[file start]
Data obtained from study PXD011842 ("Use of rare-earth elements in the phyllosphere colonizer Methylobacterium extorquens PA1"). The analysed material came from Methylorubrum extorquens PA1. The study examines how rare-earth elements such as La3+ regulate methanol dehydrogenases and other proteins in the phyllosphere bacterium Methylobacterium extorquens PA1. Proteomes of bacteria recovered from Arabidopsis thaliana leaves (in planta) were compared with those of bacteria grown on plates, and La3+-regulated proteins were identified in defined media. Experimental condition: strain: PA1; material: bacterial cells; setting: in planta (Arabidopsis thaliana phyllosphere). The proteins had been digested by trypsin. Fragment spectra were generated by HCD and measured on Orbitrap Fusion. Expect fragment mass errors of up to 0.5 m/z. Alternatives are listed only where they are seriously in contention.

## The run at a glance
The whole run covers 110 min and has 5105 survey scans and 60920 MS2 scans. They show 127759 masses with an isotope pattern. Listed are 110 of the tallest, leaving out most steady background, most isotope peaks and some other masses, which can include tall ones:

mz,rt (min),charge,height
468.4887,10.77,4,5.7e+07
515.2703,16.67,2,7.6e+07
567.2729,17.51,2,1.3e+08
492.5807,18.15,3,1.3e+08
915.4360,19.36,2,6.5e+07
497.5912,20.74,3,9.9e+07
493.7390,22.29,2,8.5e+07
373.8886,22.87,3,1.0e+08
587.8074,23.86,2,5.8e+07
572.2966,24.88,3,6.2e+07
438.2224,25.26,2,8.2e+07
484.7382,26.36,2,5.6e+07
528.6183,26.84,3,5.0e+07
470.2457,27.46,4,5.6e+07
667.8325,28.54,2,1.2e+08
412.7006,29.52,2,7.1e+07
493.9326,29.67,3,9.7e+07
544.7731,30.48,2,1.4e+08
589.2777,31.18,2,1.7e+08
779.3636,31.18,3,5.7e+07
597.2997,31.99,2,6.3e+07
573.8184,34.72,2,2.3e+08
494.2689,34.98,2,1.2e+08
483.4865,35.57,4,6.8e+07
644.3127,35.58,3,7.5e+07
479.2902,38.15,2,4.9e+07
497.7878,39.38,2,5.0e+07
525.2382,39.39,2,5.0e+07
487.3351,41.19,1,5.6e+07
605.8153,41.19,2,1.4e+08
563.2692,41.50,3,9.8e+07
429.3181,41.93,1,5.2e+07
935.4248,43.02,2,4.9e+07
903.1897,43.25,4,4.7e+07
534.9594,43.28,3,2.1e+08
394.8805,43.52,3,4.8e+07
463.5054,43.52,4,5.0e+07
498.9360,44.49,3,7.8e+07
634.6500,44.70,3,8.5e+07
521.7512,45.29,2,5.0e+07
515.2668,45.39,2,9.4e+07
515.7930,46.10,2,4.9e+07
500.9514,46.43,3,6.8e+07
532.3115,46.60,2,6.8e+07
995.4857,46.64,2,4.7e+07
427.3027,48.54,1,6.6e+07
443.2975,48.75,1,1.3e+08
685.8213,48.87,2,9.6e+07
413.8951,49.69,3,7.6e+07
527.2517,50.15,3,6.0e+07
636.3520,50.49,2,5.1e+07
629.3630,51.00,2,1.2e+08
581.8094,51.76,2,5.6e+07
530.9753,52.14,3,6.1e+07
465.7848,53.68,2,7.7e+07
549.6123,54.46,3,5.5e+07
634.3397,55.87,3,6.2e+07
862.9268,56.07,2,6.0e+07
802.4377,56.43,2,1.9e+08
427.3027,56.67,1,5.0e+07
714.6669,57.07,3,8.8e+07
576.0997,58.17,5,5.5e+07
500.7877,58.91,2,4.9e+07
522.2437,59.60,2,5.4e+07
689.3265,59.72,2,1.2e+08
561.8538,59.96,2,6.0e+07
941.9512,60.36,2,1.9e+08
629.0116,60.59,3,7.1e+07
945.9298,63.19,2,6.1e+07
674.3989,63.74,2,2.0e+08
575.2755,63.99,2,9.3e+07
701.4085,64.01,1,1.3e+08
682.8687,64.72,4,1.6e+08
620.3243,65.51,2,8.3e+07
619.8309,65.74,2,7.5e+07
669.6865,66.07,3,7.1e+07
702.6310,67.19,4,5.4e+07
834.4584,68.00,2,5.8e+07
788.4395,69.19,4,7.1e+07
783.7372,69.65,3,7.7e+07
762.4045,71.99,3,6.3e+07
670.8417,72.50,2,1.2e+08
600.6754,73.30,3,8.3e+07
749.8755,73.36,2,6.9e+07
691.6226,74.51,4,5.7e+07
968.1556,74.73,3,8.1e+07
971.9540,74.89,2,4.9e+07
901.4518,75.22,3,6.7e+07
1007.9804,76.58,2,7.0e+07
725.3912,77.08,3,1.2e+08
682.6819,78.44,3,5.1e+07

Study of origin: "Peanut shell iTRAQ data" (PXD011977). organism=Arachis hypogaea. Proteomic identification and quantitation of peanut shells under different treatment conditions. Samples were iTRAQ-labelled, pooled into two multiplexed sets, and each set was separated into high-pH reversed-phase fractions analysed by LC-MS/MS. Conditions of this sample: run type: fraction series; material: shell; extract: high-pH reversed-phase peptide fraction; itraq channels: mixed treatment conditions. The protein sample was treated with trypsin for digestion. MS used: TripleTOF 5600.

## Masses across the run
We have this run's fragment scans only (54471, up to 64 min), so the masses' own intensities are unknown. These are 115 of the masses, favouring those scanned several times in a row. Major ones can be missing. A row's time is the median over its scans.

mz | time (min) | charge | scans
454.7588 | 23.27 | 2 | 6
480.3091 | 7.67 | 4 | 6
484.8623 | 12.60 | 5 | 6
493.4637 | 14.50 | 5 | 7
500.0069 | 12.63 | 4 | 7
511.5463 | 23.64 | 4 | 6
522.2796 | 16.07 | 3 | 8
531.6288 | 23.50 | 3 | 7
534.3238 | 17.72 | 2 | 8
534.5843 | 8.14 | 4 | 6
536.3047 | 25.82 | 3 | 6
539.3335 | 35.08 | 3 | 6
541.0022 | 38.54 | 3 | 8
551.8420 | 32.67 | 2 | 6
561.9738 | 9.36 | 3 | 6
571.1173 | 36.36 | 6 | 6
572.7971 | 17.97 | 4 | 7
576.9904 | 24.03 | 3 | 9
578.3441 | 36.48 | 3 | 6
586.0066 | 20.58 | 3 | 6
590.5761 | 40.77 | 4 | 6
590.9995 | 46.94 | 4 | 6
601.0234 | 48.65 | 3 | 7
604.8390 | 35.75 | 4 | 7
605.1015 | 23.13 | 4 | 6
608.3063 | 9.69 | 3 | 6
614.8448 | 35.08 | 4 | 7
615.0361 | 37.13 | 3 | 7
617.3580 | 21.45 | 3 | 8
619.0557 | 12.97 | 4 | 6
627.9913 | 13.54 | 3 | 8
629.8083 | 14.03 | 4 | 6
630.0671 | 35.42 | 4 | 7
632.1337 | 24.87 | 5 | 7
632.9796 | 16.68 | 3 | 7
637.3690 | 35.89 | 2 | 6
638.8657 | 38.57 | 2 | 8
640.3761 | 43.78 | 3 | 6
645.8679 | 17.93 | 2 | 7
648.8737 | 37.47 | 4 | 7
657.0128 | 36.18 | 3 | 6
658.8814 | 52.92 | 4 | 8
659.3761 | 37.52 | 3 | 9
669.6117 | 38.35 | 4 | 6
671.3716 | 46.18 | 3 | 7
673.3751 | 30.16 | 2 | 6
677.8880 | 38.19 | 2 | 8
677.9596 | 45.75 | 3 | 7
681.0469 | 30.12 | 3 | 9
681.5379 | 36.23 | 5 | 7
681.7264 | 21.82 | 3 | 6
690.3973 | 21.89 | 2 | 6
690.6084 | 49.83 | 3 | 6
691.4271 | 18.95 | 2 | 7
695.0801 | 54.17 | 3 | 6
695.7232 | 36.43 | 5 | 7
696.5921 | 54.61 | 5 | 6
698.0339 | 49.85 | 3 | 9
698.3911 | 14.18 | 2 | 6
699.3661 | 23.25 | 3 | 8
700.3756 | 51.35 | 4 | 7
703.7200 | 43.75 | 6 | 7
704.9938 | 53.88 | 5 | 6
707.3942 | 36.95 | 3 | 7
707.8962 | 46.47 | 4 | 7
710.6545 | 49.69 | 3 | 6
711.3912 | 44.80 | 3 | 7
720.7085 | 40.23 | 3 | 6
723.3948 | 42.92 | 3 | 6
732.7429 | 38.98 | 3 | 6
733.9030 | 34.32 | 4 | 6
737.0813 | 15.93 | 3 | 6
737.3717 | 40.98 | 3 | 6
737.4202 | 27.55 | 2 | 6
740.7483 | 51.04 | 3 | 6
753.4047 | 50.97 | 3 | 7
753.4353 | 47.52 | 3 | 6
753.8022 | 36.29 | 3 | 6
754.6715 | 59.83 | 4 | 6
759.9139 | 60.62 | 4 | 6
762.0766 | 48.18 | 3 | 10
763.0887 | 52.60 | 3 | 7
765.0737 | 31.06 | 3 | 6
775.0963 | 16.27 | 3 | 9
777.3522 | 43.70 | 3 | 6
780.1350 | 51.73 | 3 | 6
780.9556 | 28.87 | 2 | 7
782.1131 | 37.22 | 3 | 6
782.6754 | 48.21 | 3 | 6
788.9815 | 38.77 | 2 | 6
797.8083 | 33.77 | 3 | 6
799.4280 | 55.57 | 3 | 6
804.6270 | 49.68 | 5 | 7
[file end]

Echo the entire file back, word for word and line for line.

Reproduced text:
Data obtained from study PXD011842 ("Use of rare-earth elements in the phyllosphere colonizer Methylobacterium extorquens PA1"). The analysed material came from Methylorubrum extorquens PA1. The study examines how rare-earth elements such as La3+ regulate methanol dehydrogenases and other proteins in the phyllosphere bacterium Methylobacterium extorquens PA1. Proteomes of bacteria recovered from Arabidopsis thaliana leaves (in planta) were compared with those of bacteria grown on plates, and La3+-regulated proteins were identified in defined media. Experimental condition: strain: PA1; material: bacterial cells; setting: in planta (Arabidopsis thaliana phyllosphere). The proteins had been digested by trypsin. Fragment spectra were generated by HCD and measured on Orbitrap Fusion. Expect fragment mass errors of up to 0.5 m/z. Alternatives are listed only where they are seriously in contention.

## The run at a glance
The whole run covers 110 min and has 5105 survey scans and 60920 MS2 scans. They show 127759 masses with an isotope pattern. Listed are 110 of the tallest, leaving out most steady background, most isotope peaks and some other masses, which can include tall ones:

mz,rt (min),charge,height
468.4887,10.77,4,5.7e+07
515.2703,16.67,2,7.6e+07
567.2729,17.51,2,1.3e+08
492.5807,18.15,3,1.3e+08
915.4360,19.36,2,6.5e+07
497.5912,20.74,3,9.9e+07
493.7390,22.29,2,8.5e+07
373.8886,22.87,3,1.0e+08
587.8074,23.86,2,5.8e+07
572.2966,24.88,3,6.2e+07
438.2224,25.26,2,8.2e+07
484.7382,26.36,2,5.6e+07
528.6183,26.84,3,5.0e+07
470.2457,27.46,4,5.6e+07
667.8325,28.54,2,1.2e+08
412.7006,29.52,2,7.1e+07
493.9326,29.67,3,9.7e+07
544.7731,30.48,2,1.4e+08
589.2777,31.18,2,1.7e+08
779.3636,31.18,3,5.7e+07
597.2997,31.99,2,6.3e+07
573.8184,34.72,2,2.3e+08
494.2689,34.98,2,1.2e+08
483.4865,35.57,4,6.8e+07
644.3127,35.58,3,7.5e+07
479.2902,38.15,2,4.9e+07
497.7878,39.38,2,5.0e+07
525.2382,39.39,2,5.0e+07
487.3351,41.19,1,5.6e+07
605.8153,41.19,2,1.4e+08
563.2692,41.50,3,9.8e+07
429.3181,41.93,1,5.2e+07
935.4248,43.02,2,4.9e+07
903.1897,43.25,4,4.7e+07
534.9594,43.28,3,2.1e+08
394.8805,43.52,3,4.8e+07
463.5054,43.52,4,5.0e+07
498.9360,44.49,3,7.8e+07
634.6500,44.70,3,8.5e+07
521.7512,45.29,2,5.0e+07
515.2668,45.39,2,9.4e+07
515.7930,46.10,2,4.9e+07
500.9514,46.43,3,6.8e+07
532.3115,46.60,2,6.8e+07
995.4857,46.64,2,4.7e+07
427.3027,48.54,1,6.6e+07
443.2975,48.75,1,1.3e+08
685.8213,48.87,2,9.6e+07
413.8951,49.69,3,7.6e+07
527.2517,50.15,3,6.0e+07
636.3520,50.49,2,5.1e+07
629.3630,51.00,2,1.2e+08
581.8094,51.76,2,5.6e+07
530.9753,52.14,3,6.1e+07
465.7848,53.68,2,7.7e+07
549.6123,54.46,3,5.5e+07
634.3397,55.87,3,6.2e+07
862.9268,56.07,2,6.0e+07
802.4377,56.43,2,1.9e+08
427.3027,56.67,1,5.0e+07
714.6669,57.07,3,8.8e+07
576.0997,58.17,5,5.5e+07
500.7877,58.91,2,4.9e+07
522.2437,59.60,2,5.4e+07
689.3265,59.72,2,1.2e+08
561.8538,59.96,2,6.0e+07
941.9512,60.36,2,1.9e+08
629.0116,60.59,3,7.1e+07
945.9298,63.19,2,6.1e+07
674.3989,63.74,2,2.0e+08
575.2755,63.99,2,9.3e+07
701.4085,64.01,1,1.3e+08
682.8687,64.72,4,1.6e+08
620.3243,65.51,2,8.3e+07
619.8309,65.74,2,7.5e+07
669.6865,66.07,3,7.1e+07
702.6310,67.19,4,5.4e+07
834.4584,68.00,2,5.8e+07
788.4395,69.19,4,7.1e+07
783.7372,69.65,3,7.7e+07
762.4045,71.99,3,6.3e+07
670.8417,72.50,2,1.2e+08
600.6754,73.30,3,8.3e+07
749.8755,73.36,2,6.9e+07
691.6226,74.51,4,5.7e+07
968.1556,74.73,3,8.1e+07
971.9540,74.89,2,4.9e+07
901.4518,75.22,3,6.7e+07
1007.9804,76.58,2,7.0e+07
725.3912,77.08,3,1.2e+08
682.6819,78.44,3,5.1e+07

Study of origin: "Peanut shell iTRAQ data" (PXD011977). organism=Arachis hypogaea. Proteomic identification and quantitation of peanut shells under different treatment conditions. Samples were iTRAQ-labelled, pooled into two multiplexed sets, and each set was separated into high-pH reversed-phase fractions analysed by LC-MS/MS. Conditions of this sample: run type: fraction series; material: shell; extract: high-pH reversed-phase peptide fraction; itraq channels: mixed treatment conditions. The protein sample was treated with trypsin for digestion. MS used: TripleTOF 5600.

## Masses across the run
We have this run's fragment scans only (54471, up to 64 min), so the masses' own intensities are unknown. These are 115 of the masses, favouring those scanned several times in a row. Major ones can be missing. A row's time is the median over its scans.

mz | time (min) | charge | scans
454.7588 | 23.27 | 2 | 6
480.3091 | 7.67 | 4 | 6
484.8623 | 12.60 | 5 | 6
493.4637 | 14.50 | 5 | 7
500.0069 | 12.63 | 4 | 7
511.5463 | 23.64 | 4 | 6
522.2796 | 16.07 | 3 | 8
531.6288 | 23.50 | 3 | 7
534.3238 | 17.72 | 2 | 8
534.5843 | 8.14 | 4 | 6
536.3047 | 25.82 | 3 | 6
539.3335 | 35.08 | 3 | 6
541.0022 | 38.54 | 3 | 8
551.8420 | 32.67 | 2 | 6
561.9738 | 9.36 | 3 | 6
571.1173 | 36.36 | 6 | 6
572.7971 | 17.97 | 4 | 7
576.9904 | 24.03 | 3 | 9
578.3441 | 36.48 | 3 | 6
586.0066 | 20.58 | 3 | 6
590.5761 | 40.77 | 4 | 6
590.9995 | 46.94 | 4 | 6
601.0234 | 48.65 | 3 | 7
604.8390 | 35.75 | 4 | 7
605.1015 | 23.13 | 4 | 6
608.3063 | 9.69 | 3 | 6
614.8448 | 35.08 | 4 | 7
615.0361 | 37.13 | 3 | 7
617.3580 | 21.45 | 3 | 8
619.0557 | 12.97 | 4 | 6
627.9913 | 13.54 | 3 | 8
629.8083 | 14.03 | 4 | 6
630.0671 | 35.42 | 4 | 7
632.1337 | 24.87 | 5 | 7
632.9796 | 16.68 | 3 | 7
637.3690 | 35.89 | 2 | 6
638.8657 | 38.57 | 2 | 8
640.3761 | 43.78 | 3 | 6
645.8679 | 17.93 | 2 | 7
648.8737 | 37.47 | 4 | 7
657.0128 | 36.18 | 3 | 6
658.8814 | 52.92 | 4 | 8
659.3761 | 37.52 | 3 | 9
669.6117 | 38.35 | 4 | 6
671.3716 | 46.18 | 3 | 7
673.3751 | 30.16 | 2 | 6
677.8880 | 38.19 | 2 | 8
677.9596 | 45.75 | 3 | 7
681.0469 | 30.12 | 3 | 9
681.5379 | 36.23 | 5 | 7
681.7264 | 21.82 | 3 | 6
690.3973 | 21.89 | 2 | 6
690.6084 | 49.83 | 3 | 6
691.4271 | 18.95 | 2 | 7
695.0801 | 54.17 | 3 | 6
695.7232 | 36.43 | 5 | 7
696.5921 | 54.61 | 5 | 6
698.0339 | 49.85 | 3 | 9
698.3911 | 14.18 | 2 | 6
699.3661 | 23.25 | 3 | 8
700.3756 | 51.35 | 4 | 7
703.7200 | 43.75 | 6 | 7
704.9938 | 53.88 | 5 | 6
707.3942 | 36.95 | 3 | 7
707.8962 | 46.47 | 4 | 7
710.6545 | 49.69 | 3 | 6
711.3912 | 44.80 | 3 | 7
720.7085 | 40.23 | 3 | 6
723.3948 | 42.92 | 3 | 6
732.7429 | 38.98 | 3 | 6
733.9030 | 34.32 | 4 | 6
737.0813 | 15.93 | 3 | 6
737.3717 | 40.98 | 3 | 6
737.4202 | 27.55 | 2 | 6
740.7483 | 51.04 | 3 | 6
753.4047 | 50.97 | 3 | 7
753.4353 | 47.52 | 3 | 6
753.8022 | 36.29 | 3 | 6
754.6715 | 59.83 | 4 | 6
759.9139 | 60.62 | 4 | 6
762.0766 | 48.18 | 3 | 10
763.0887 | 52.60 | 3 | 7
765.0737 | 31.06 | 3 | 6
775.0963 | 16.27 | 3 | 9
777.3522 | 43.70 | 3 | 6
780.1350 | 51.73 | 3 | 6
780.9556 | 28.87 | 2 | 7
782.1131 | 37.22 | 3 | 6
782.6754 | 48.21 | 3 | 6
788.9815 | 38.77 | 2 | 6
797.8083 | 33.77 | 3 | 6
799.4280 | 55.57 | 3 | 6
804.6270 | 49.68 | 5 | 7